I see a lot of bands, and some I see a lot. More than any, I’ve seen emmet swimming (over 50 in various incarnations, not including various solo projects by lead singer Todd Watts). Saturday we went to see them at Ned Devine’s in Herndon, and it was one of the best shows I’ve seen of theirs. I won’t deny, it was shaping up to be a good evening, we’d had a good meal with friends and had gotten to the pub with plenty of time to see The Hypersonic Secret, which included a member of emmet (and all members of various local bands. They played a number of new songs, I particularly like “Evil Twin” and “All I’ve Got To Do Is Break Your Heart”.

The Hypersonic Secret

emmet swimming formed in 1990; I first saw them in 1994. I became aware of them through The Local Music Store, a distribution network that sold local CDs and we used at the new and used music store I co-owned at the time. They were a top seller and big on the local scene, but it wasn’t until I read an interview with them that I realized I’d gone to high school with the drummer (we were in the drum section in marching band together). I liked their music, and their live shows sold me – energetic and playful. Since I was living in Annandale and they were usually playing in Fairfax, it was easy to see them often and I did. They got a 3 record deal with Sony, had radio play, and seemed poised to break through – except they didn’t (blame fate, the label, whatever). Realizing it was doubtful they’d be able to make a real living (just like me and my store), they stopped touring in 2000 and got day jobs. Thankfully they continued playing, but now only a couple shows a year. I inherited the unofficial concert archive and continue to update it.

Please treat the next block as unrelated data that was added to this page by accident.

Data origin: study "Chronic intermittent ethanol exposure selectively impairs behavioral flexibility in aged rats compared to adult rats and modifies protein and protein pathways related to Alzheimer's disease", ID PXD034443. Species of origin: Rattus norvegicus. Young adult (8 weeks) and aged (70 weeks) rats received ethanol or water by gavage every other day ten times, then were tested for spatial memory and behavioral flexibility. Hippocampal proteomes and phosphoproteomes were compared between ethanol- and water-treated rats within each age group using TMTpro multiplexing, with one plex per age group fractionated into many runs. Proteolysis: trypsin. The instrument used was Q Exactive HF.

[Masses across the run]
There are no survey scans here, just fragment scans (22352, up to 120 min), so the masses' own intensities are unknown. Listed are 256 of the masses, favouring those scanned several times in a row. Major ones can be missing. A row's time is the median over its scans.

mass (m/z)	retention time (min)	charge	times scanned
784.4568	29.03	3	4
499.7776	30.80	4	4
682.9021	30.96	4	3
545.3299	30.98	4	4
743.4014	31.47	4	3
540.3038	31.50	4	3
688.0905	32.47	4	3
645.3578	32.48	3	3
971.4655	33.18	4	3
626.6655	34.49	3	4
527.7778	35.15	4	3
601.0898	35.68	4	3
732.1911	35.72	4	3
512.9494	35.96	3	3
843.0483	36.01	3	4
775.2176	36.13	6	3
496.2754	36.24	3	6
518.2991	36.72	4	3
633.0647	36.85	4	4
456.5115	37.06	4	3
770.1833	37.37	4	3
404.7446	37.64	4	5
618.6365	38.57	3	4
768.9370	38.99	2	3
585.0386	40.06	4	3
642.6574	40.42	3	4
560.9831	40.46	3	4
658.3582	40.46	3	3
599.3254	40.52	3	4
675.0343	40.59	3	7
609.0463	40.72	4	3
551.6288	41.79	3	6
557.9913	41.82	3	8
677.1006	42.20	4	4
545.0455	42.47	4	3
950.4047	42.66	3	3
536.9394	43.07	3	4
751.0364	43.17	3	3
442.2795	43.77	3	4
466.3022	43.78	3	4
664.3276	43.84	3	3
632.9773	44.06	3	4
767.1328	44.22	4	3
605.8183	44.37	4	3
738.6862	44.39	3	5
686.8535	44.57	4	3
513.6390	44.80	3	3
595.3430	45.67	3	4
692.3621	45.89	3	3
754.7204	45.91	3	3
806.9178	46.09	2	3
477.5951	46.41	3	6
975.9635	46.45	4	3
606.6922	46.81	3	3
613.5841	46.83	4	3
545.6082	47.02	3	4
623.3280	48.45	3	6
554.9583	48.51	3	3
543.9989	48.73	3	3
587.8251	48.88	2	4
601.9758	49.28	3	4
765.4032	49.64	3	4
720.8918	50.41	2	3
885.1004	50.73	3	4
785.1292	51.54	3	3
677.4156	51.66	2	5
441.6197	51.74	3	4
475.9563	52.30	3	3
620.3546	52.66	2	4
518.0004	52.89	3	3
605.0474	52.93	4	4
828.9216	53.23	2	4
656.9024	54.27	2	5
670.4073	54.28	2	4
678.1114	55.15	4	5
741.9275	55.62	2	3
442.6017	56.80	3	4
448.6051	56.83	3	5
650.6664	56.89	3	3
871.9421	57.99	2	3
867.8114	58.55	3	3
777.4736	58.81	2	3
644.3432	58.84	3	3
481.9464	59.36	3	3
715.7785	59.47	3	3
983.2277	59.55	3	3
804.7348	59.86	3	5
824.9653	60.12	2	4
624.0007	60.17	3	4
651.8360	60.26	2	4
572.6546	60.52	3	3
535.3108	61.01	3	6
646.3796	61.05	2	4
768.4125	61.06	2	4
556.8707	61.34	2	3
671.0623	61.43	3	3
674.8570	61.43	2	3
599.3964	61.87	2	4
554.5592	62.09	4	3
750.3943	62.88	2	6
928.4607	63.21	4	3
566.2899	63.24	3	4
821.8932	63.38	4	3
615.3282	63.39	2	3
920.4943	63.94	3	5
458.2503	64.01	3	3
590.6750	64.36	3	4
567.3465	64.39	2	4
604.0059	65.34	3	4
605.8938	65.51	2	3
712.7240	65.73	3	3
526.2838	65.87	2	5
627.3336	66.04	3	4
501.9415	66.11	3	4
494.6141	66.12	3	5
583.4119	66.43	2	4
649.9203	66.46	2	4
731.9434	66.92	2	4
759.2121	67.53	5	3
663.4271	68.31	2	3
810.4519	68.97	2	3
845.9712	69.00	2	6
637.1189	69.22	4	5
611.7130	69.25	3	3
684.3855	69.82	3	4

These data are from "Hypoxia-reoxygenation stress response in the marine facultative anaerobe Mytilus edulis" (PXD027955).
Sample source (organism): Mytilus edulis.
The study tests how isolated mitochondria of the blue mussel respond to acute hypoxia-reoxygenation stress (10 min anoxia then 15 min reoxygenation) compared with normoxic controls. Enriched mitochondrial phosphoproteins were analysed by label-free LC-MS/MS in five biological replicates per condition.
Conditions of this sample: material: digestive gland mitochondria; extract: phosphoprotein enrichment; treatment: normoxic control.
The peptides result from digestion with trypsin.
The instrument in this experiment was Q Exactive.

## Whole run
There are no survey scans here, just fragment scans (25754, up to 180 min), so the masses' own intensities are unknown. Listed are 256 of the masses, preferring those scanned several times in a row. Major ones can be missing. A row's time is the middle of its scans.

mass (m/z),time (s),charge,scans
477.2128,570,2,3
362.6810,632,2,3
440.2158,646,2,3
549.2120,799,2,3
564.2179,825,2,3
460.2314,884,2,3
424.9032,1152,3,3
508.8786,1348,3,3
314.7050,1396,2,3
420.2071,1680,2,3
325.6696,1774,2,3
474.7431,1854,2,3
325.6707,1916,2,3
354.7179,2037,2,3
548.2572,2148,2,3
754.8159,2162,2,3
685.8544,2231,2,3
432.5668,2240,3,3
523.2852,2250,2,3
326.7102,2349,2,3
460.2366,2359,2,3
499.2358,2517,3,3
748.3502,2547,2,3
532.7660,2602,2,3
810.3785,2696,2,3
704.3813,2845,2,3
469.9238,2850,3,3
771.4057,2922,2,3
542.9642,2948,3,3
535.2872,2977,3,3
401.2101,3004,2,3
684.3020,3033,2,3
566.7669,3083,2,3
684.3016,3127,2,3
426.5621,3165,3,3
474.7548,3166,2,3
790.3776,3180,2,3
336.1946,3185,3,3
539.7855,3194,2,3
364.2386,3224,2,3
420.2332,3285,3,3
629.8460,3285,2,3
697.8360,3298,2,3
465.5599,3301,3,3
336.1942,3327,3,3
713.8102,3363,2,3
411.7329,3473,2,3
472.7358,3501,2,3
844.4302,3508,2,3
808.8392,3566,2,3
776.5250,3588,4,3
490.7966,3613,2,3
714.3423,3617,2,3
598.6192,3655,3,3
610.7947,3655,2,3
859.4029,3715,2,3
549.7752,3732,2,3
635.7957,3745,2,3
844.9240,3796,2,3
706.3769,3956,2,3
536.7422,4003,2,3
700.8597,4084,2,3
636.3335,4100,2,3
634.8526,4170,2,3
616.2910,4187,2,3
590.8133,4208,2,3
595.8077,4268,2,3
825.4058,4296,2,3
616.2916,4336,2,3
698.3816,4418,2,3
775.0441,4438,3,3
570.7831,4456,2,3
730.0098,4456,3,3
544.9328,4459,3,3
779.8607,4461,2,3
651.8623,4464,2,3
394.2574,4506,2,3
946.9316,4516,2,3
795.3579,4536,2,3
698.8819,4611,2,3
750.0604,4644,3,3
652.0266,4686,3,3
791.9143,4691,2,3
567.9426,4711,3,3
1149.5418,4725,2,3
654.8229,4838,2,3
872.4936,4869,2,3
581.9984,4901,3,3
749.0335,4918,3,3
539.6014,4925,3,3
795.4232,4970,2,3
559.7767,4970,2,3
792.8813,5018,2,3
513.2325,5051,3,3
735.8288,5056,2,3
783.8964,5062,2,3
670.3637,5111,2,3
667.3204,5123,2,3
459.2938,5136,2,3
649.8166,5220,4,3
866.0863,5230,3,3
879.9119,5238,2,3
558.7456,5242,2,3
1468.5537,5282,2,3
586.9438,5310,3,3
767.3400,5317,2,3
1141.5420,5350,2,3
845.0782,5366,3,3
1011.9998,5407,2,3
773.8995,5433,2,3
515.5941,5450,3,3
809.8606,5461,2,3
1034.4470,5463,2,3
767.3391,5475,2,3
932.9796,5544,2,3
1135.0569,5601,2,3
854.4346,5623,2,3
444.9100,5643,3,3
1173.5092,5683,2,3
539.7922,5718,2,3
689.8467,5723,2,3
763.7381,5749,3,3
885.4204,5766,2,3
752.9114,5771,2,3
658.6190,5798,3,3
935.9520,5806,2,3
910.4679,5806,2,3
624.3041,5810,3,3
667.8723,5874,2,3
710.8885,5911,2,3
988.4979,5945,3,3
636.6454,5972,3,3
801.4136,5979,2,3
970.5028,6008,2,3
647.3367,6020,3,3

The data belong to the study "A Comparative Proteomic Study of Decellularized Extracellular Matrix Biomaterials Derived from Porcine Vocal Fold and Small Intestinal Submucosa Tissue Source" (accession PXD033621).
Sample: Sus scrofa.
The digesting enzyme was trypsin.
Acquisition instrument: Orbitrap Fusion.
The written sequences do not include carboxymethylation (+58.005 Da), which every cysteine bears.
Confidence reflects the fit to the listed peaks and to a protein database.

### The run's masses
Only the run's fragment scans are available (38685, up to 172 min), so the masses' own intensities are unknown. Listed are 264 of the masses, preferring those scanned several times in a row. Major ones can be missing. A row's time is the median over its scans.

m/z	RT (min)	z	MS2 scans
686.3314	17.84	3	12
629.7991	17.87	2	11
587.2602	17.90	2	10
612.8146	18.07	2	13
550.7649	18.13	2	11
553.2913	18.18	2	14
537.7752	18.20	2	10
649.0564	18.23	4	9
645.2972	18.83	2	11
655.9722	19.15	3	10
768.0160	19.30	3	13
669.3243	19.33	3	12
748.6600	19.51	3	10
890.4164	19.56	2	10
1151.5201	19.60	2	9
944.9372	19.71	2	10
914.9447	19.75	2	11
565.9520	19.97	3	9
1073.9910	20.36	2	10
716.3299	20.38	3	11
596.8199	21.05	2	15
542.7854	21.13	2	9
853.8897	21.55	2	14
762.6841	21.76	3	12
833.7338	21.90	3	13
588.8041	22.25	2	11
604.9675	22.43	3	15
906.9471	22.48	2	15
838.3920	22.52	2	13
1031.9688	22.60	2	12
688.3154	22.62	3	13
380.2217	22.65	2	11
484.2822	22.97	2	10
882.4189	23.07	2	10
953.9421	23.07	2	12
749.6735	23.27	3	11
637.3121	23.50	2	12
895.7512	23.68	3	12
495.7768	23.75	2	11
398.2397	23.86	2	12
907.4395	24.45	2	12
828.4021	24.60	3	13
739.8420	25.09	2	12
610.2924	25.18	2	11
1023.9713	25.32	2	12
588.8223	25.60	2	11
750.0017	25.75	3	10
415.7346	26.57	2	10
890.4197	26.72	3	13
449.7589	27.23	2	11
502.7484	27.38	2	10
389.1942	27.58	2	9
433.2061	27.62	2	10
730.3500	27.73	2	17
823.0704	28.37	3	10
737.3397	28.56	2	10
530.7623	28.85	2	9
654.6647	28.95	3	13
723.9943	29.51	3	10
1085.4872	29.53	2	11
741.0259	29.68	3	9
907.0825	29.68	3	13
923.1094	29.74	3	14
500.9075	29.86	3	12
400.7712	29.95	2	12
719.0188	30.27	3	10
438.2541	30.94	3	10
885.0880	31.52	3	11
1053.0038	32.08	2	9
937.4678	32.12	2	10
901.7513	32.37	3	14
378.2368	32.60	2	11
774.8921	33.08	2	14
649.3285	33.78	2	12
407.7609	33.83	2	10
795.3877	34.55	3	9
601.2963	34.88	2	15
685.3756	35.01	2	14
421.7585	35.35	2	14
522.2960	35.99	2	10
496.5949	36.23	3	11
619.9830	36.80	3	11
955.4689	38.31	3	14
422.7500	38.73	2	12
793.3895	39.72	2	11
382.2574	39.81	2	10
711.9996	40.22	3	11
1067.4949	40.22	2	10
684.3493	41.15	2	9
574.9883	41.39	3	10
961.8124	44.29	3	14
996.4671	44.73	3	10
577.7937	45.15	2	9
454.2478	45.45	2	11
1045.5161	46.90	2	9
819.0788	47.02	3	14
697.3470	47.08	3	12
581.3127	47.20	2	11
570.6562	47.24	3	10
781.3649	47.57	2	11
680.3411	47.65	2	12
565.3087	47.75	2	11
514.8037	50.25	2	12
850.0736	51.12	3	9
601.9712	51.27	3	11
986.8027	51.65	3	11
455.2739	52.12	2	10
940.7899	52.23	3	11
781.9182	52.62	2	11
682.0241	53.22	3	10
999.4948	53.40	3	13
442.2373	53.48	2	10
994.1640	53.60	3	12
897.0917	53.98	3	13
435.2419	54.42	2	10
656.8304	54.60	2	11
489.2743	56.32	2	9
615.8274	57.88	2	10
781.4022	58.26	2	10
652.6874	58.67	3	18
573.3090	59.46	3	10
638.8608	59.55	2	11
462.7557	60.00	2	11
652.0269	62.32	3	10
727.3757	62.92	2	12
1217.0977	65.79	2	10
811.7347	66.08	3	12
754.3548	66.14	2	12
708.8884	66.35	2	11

Like any band who only performs occasionally, and as much as I like them, I have to admit that some of the shows have been uneven. Some of the better ones have been at the 9:30 Club, and I wasn’t expecting too much as it was a small place and they hadn’t played in over six months. But it was great from the start – “Angst II” and “Fake Wood Trim” were good lead off songs, and “Stealing From The Joneses” and “Clean Water” had everyone going. The whole place pogoed like it was 1996 to “Boones Farm Wine” and “Jump In The Water”, then they took a break.

Erik and Todd from emmet swimming

After they started again with “Off Key Choir”, I was spotted and they gave me a shoutout, saying “the Mayor of Herndon is here”. They said they had a surprise I’d like – one of my favorites. “Broken Oar” was next, and it is my favorite emmet song (especially now that Scott’s in the band – he did the great duet on their live album), but not much of a surprise. Instead, they pulled out their cover of Lou Reed’s “Lisa Says”, which they didn’t think they’d played in 12 or 14 years, and I can’t argue with that. It was indeed one of my favorites from the days they played TT’s, and great to hear again – in honor of the occasion, there’s a version here from 1996.

Todd and Tamer from emmet swimming

They ended with the classic set enders of “Arlington” and their cover of the Police’s “So Lonely”. It was close to last call, but the crowd demanded one more, so they obliged with “You’re So Pretty”. Tamer’s drumming was on fire, Scott’s bass was lean and mean, Erik’s guitaring was tight and both Scott’s and Erik’s backing vocals slipped right behind Todd’s lead. The crowd gave back as much energy as the band put out, and even though we’re getting old, it was worth having to stand in a smoky bar for the duration.

Scotty from emmet swimming